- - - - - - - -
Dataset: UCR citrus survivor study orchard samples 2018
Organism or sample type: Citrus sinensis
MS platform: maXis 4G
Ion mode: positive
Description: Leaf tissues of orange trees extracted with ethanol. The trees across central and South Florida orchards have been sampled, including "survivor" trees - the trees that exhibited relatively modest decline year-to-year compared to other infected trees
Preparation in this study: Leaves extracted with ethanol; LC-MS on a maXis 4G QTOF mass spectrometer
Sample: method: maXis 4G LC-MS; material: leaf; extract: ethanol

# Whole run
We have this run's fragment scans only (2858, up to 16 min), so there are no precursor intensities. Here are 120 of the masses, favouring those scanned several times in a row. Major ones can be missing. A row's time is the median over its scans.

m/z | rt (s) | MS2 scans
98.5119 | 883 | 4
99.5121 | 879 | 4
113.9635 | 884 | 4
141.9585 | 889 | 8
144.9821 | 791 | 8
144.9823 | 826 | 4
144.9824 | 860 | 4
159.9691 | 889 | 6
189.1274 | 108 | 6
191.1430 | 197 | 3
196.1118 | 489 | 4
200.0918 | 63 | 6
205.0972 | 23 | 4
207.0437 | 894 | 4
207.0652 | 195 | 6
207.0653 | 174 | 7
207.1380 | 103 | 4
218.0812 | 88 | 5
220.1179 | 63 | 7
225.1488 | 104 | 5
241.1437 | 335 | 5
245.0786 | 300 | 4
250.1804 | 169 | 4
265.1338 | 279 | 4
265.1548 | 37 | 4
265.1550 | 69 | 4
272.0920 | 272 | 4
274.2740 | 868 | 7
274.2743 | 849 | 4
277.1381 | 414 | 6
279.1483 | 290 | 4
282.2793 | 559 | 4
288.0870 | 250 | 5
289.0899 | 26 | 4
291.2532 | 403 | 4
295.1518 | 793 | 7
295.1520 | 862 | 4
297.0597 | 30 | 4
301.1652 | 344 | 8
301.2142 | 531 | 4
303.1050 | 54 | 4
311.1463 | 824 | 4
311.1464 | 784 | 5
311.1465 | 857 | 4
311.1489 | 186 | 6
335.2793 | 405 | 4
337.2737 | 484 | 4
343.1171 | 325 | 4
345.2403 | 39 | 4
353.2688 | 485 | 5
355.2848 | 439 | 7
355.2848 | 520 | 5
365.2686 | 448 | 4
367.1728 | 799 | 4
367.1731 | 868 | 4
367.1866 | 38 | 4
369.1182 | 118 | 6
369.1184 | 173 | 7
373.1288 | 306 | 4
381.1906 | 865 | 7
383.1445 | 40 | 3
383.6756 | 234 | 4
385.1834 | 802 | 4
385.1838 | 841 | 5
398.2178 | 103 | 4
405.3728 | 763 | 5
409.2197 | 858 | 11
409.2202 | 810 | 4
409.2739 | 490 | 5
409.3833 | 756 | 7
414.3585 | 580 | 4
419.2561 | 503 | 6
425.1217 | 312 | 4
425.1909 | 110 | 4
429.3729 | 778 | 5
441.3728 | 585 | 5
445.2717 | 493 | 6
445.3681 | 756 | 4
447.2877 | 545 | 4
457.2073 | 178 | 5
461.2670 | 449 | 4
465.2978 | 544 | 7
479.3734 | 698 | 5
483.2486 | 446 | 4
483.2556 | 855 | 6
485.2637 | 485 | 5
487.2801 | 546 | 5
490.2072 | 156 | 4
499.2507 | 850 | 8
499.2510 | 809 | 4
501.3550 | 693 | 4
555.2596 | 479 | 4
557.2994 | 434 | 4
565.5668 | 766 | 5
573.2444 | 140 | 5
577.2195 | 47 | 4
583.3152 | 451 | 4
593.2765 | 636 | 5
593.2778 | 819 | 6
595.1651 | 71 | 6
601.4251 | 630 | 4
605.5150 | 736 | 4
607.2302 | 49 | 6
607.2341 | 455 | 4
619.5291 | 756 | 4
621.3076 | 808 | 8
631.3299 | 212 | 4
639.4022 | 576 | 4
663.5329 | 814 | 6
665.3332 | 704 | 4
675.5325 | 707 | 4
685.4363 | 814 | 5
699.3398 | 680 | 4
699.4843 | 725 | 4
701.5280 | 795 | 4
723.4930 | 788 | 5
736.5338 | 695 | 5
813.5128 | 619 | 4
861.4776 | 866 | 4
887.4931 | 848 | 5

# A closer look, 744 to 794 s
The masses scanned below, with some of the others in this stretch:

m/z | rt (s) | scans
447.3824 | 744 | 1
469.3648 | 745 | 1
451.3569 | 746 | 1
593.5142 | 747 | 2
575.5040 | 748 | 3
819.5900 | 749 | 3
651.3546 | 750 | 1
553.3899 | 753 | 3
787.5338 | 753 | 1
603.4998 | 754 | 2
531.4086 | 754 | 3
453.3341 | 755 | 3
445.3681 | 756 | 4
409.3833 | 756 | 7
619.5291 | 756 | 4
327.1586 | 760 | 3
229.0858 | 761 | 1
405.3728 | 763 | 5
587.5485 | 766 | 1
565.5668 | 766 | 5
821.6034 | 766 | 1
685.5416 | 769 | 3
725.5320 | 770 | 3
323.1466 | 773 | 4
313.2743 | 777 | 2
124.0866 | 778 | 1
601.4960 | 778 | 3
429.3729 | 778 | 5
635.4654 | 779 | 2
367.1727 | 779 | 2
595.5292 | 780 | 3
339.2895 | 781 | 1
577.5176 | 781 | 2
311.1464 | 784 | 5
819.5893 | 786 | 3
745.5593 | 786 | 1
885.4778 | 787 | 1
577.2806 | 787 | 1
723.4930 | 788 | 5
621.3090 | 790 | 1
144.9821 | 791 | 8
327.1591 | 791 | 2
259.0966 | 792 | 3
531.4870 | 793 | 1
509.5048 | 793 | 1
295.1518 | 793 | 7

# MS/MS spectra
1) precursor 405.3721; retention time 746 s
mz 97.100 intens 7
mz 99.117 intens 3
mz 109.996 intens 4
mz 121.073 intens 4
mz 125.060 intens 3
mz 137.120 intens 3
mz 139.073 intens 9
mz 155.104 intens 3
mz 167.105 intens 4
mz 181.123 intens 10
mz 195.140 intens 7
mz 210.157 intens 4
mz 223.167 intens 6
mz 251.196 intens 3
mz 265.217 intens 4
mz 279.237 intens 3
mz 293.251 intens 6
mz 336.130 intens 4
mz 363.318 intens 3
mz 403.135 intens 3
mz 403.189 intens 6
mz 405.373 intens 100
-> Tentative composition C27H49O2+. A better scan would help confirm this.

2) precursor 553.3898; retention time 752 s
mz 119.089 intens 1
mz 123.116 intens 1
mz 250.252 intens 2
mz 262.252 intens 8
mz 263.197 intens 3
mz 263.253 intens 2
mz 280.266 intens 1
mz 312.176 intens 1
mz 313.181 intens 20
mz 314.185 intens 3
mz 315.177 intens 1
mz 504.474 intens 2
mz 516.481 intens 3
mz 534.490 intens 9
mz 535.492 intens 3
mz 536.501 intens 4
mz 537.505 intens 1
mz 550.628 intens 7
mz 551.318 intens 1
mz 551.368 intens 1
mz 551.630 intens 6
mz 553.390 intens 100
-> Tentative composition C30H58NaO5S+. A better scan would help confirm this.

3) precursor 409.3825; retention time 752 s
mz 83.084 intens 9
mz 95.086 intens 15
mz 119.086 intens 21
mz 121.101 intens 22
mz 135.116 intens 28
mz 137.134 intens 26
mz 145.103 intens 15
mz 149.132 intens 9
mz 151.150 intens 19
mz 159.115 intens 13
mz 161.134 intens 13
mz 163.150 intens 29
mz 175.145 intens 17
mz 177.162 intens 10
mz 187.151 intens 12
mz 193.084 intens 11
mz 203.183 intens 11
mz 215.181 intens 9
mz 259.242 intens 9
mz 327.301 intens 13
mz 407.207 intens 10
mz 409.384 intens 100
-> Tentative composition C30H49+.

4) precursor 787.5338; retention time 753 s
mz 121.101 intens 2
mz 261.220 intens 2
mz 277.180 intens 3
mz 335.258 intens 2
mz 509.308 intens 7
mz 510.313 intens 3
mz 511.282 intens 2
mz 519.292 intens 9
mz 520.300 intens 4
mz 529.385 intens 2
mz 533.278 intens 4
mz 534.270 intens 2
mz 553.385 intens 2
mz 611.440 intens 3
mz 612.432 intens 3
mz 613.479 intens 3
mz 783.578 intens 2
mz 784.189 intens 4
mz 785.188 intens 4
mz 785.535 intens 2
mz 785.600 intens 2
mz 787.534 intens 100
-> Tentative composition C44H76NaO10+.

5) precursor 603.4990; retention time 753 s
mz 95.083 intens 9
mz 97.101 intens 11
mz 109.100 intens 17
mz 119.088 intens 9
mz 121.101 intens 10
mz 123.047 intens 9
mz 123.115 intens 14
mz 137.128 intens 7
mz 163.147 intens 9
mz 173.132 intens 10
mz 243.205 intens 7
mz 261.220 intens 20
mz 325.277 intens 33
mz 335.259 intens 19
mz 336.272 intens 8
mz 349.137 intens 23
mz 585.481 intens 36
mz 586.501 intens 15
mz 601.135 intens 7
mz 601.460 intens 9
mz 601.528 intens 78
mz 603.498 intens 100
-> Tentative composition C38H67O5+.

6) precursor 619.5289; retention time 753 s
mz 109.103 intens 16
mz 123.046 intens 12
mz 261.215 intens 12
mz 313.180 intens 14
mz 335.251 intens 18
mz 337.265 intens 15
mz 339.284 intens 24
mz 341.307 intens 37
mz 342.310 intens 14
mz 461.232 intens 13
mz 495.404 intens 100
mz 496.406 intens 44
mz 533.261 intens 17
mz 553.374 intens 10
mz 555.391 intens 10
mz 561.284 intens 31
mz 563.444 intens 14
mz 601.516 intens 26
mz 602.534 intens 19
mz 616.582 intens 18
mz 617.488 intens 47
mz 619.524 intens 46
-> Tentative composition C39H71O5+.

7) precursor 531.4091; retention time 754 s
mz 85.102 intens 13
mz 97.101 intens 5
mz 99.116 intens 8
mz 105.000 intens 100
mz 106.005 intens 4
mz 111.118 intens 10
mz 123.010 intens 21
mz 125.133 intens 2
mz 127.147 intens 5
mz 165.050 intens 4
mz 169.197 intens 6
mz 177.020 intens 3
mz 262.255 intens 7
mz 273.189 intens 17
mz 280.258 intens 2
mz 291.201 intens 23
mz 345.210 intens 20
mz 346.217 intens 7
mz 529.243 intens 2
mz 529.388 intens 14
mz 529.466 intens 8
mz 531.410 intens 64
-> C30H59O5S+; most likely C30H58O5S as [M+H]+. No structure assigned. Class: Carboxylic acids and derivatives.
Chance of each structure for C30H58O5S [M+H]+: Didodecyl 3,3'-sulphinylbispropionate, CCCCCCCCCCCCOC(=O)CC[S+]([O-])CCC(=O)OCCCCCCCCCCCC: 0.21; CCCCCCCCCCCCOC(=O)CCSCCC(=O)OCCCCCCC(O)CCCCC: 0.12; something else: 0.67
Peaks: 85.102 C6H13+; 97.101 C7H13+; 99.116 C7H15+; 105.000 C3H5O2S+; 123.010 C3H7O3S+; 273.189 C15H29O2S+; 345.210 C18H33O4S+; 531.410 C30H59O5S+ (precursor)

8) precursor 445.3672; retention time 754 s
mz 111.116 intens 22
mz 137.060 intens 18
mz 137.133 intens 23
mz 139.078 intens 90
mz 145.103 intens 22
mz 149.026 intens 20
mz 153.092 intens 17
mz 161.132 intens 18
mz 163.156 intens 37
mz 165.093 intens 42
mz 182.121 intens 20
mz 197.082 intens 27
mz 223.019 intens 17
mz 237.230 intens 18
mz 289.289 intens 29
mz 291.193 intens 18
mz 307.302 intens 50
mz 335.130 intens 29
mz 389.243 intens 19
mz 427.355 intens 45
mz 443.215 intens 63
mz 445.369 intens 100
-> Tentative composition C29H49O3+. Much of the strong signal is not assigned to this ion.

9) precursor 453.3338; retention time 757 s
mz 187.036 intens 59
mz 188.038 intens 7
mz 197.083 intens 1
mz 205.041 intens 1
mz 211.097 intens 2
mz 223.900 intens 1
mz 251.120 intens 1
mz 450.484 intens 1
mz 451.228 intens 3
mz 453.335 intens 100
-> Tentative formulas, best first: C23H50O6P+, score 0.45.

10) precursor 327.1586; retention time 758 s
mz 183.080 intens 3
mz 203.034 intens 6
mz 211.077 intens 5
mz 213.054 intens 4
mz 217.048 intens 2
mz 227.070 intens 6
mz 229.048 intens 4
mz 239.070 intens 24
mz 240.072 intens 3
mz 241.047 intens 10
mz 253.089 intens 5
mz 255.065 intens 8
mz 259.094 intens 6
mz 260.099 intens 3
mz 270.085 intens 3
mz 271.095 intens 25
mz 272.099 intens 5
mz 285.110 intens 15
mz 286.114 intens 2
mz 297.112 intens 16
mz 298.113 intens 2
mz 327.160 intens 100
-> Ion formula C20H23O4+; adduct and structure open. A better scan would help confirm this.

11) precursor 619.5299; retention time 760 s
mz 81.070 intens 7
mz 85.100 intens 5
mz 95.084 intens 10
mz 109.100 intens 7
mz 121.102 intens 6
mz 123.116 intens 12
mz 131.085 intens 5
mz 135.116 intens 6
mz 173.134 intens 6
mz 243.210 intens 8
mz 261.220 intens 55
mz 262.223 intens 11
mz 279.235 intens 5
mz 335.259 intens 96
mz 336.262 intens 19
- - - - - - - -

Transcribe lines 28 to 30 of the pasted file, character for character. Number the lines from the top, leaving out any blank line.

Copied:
218.0812 | 88 | 5
220.1179 | 63 | 7
225.1488 | 104 | 5